The truth is that the only way other than TAAS to fix Seattle area traffic problems is not with light rail to sparsely populated suburban towns, but for Seattle to give up on the single family neighborhood, come on Seattle, it's not 1950 anymore, can we move forward intelligently.

FYI fully autonomous cars are already on the road, Tesla, Mercedes, Volvo... You make it sound like it's a pipe dream.

28
A lot of those parking garages will be obsolete by the time they're built. Personal self-driving cars will still take up too much space on the roads and in parking to be a realistic commuter solution. On-demand last-mile self-driving ride-share to the stations (and from the downtown stations) is certainly possible - some of these projects are also currently on the road. However self-driving cars congesting I-5 and 99 even further isn't going to work. Honestly self-driving technology in my mind makes it more important to start dedicating lanes for more bus-rapid-transit now. Self-driving taxis or small local buses get you to the transit center essentially on-demand. Buses get you long distances fast (dedicated lane, high frequency), then self-driving ride-share/taxi gets you to any neighborhood that's not right at the downtown stop if necessary. So there's nothing about self-driving technology that's an argument against transit. If anything it's an argument to put the technology into the most efficient vehicles to use it, which are the transit options.

https://www.youtube.com/watch?v=fljDBL76…
29
I live in Toronto, but I've been following ST3 for a while now. For the life of me I can't figure out why everyone seems to think light rail to Tacoma and Everett is a priority or a worthwhile investment. What's the purpose of Sounder? In Toronto we have a similar service called GO Trains that serves suburbs and major hubs, like Hamilton and Mississauga, but no one is arguing to expand subway service from downtown Toronto to these locations. Why would we? Isn't it kind of redundant to run a train to cities miles and miles away from downtown Seattle, when lots of those miles sparsely populated, and when Sounder and Amtrak already serve these cities? Why isn't this being talked about more? Does everyone agree this is the best way to spend what little resources you have, when projects like Ballard to downtown are put on the back burner?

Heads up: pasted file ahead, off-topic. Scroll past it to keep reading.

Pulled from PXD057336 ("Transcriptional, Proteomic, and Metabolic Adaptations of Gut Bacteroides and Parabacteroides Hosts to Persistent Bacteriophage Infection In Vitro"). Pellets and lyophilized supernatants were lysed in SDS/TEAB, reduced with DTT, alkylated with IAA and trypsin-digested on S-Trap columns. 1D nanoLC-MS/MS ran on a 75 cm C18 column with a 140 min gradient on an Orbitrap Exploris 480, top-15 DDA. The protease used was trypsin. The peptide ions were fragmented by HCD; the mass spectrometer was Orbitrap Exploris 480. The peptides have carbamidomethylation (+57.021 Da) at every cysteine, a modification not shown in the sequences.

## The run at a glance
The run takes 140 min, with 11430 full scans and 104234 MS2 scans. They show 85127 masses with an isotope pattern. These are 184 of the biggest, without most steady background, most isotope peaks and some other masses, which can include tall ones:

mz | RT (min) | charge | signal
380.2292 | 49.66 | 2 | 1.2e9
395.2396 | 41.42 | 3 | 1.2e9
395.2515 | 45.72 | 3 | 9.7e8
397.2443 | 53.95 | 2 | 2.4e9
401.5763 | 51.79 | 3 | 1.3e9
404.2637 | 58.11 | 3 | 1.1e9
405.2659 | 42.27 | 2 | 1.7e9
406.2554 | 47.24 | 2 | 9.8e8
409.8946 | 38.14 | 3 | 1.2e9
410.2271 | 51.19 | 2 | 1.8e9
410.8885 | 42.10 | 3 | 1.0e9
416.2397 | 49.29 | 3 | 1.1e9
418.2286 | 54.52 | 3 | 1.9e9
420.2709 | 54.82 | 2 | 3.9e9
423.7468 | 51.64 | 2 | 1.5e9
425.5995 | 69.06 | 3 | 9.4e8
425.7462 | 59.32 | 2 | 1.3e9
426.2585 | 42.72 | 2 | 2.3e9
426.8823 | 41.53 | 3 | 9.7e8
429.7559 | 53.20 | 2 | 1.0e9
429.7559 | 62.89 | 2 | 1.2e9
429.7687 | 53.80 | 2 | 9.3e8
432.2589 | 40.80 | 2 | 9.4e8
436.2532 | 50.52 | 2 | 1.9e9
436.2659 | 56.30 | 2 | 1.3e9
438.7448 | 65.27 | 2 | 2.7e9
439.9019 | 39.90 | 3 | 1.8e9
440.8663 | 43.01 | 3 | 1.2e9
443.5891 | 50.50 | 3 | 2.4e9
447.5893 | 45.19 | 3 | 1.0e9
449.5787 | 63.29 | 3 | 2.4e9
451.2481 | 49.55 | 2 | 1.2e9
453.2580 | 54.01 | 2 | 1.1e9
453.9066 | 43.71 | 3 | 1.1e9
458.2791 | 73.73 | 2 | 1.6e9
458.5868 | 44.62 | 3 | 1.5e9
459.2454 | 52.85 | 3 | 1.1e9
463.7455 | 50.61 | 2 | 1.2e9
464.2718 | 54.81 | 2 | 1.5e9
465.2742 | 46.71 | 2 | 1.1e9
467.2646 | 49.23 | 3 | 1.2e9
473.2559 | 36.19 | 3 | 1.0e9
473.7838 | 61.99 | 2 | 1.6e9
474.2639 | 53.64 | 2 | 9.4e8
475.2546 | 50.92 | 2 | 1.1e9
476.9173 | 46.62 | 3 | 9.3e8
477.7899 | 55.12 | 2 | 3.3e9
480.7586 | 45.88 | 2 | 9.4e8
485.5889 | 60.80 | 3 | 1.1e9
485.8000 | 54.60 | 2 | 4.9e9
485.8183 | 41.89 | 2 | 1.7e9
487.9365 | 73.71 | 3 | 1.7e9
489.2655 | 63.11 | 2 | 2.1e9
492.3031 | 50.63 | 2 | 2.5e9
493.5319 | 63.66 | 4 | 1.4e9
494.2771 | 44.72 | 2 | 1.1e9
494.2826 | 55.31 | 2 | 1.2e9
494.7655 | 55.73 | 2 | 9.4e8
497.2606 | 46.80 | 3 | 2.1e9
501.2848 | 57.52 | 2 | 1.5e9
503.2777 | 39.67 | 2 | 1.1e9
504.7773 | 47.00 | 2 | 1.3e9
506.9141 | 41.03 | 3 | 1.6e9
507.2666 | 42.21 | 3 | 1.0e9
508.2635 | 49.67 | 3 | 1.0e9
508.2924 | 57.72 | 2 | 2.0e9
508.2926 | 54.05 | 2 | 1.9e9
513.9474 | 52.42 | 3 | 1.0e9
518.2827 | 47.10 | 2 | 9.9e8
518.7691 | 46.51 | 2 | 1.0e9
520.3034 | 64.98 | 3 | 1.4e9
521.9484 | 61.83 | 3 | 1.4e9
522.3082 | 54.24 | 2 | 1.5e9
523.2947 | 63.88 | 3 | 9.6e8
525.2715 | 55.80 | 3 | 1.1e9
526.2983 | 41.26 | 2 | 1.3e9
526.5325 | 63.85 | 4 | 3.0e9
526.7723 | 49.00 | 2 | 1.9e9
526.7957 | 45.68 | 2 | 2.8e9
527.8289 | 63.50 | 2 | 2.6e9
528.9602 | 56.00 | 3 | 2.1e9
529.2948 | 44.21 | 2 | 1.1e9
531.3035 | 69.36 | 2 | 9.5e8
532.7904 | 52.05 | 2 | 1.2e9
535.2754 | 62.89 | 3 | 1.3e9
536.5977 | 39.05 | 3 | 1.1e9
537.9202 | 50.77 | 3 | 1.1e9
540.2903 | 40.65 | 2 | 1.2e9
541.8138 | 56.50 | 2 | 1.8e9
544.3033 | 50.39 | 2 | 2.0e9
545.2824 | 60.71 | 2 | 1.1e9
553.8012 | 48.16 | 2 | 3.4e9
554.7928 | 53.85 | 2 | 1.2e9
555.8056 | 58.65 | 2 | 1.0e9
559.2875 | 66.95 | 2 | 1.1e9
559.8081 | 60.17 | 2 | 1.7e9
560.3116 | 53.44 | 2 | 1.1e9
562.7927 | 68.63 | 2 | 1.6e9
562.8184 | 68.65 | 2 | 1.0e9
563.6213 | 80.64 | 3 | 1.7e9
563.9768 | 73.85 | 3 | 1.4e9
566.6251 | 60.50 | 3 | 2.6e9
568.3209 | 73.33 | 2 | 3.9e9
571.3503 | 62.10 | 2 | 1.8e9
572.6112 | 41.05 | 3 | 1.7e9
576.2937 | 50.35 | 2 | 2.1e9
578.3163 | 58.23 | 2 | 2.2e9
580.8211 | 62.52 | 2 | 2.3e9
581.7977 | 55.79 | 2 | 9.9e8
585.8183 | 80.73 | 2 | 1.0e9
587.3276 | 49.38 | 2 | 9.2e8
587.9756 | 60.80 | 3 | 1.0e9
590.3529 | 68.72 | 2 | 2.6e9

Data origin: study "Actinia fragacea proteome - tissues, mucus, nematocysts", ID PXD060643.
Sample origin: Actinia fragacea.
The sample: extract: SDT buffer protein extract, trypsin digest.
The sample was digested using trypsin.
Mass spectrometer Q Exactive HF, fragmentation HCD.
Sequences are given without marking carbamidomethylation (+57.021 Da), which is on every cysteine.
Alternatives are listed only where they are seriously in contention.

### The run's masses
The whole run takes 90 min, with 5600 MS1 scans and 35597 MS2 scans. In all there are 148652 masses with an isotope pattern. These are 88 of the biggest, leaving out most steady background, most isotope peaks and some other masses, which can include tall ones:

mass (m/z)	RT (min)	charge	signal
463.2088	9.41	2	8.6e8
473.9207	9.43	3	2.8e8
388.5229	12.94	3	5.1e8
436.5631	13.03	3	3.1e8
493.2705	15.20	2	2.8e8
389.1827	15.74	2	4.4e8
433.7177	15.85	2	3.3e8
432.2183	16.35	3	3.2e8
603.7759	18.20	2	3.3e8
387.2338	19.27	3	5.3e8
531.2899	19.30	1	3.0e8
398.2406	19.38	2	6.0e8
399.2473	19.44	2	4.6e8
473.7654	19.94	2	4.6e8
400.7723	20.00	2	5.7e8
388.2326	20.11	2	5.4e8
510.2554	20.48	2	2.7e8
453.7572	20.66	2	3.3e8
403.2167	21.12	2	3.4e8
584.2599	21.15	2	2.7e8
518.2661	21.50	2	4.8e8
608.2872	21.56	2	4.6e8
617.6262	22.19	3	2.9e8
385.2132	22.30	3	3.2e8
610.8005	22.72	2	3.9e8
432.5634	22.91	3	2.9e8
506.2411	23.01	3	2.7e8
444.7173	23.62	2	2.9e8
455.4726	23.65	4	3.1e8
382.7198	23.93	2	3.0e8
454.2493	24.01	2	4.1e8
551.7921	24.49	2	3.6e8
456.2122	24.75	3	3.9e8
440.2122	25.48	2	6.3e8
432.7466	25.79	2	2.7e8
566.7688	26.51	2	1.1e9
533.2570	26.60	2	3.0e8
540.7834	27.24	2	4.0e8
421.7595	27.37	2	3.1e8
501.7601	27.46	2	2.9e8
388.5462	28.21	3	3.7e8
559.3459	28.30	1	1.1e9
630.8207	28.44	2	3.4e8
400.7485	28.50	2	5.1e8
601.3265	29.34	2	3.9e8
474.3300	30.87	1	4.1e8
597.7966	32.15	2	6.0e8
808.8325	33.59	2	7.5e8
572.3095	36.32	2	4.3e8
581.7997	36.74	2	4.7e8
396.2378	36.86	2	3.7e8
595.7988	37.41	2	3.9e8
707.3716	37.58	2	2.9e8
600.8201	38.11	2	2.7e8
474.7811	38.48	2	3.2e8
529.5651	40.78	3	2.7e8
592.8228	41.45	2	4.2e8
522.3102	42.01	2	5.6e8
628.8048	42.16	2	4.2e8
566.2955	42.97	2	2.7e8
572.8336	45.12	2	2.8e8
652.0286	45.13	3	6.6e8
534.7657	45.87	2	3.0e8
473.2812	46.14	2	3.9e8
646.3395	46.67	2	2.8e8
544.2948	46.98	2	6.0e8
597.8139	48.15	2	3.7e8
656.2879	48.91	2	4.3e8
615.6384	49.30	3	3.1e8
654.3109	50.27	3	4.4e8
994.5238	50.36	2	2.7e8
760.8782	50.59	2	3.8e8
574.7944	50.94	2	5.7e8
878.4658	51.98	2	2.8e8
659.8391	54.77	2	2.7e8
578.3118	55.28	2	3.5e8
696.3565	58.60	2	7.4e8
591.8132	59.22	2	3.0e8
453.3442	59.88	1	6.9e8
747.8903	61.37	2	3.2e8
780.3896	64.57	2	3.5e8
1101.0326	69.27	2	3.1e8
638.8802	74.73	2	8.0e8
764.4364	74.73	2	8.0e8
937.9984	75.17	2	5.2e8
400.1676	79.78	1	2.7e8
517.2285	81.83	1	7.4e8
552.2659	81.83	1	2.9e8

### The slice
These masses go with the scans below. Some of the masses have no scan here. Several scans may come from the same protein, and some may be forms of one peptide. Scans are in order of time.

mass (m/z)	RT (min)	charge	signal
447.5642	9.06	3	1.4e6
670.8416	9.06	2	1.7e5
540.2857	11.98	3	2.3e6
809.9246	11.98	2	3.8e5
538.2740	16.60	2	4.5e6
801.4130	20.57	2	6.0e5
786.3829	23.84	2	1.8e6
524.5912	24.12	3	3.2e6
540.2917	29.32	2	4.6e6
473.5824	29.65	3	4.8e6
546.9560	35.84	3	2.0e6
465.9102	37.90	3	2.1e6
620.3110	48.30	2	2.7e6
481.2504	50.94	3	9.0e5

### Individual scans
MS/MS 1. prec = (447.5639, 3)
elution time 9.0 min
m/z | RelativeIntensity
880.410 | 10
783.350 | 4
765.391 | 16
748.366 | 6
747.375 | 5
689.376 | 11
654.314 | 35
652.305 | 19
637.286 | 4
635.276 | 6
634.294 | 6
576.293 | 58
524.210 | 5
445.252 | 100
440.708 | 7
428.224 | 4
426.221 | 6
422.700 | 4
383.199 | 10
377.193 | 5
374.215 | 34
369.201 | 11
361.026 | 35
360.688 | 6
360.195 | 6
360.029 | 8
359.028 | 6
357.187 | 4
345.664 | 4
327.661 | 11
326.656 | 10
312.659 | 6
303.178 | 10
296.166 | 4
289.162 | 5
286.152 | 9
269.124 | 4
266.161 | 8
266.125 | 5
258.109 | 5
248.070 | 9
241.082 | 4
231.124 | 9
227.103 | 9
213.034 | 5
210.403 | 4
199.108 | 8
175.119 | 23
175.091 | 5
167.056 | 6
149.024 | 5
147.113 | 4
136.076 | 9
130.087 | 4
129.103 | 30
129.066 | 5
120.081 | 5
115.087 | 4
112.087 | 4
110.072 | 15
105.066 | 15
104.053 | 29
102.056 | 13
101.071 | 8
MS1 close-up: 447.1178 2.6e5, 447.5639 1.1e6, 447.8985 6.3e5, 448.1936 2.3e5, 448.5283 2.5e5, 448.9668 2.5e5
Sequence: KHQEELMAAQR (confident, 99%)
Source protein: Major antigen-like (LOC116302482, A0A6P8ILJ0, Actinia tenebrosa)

30
@28
autonomous cars will talk to each other allowing them to use road space much more efficiently by getting within inches of each other, there won't be traffic jams, the whole of the cars can travel at what ever speed we want. So no we won't be taking a robot ride to and from a train station.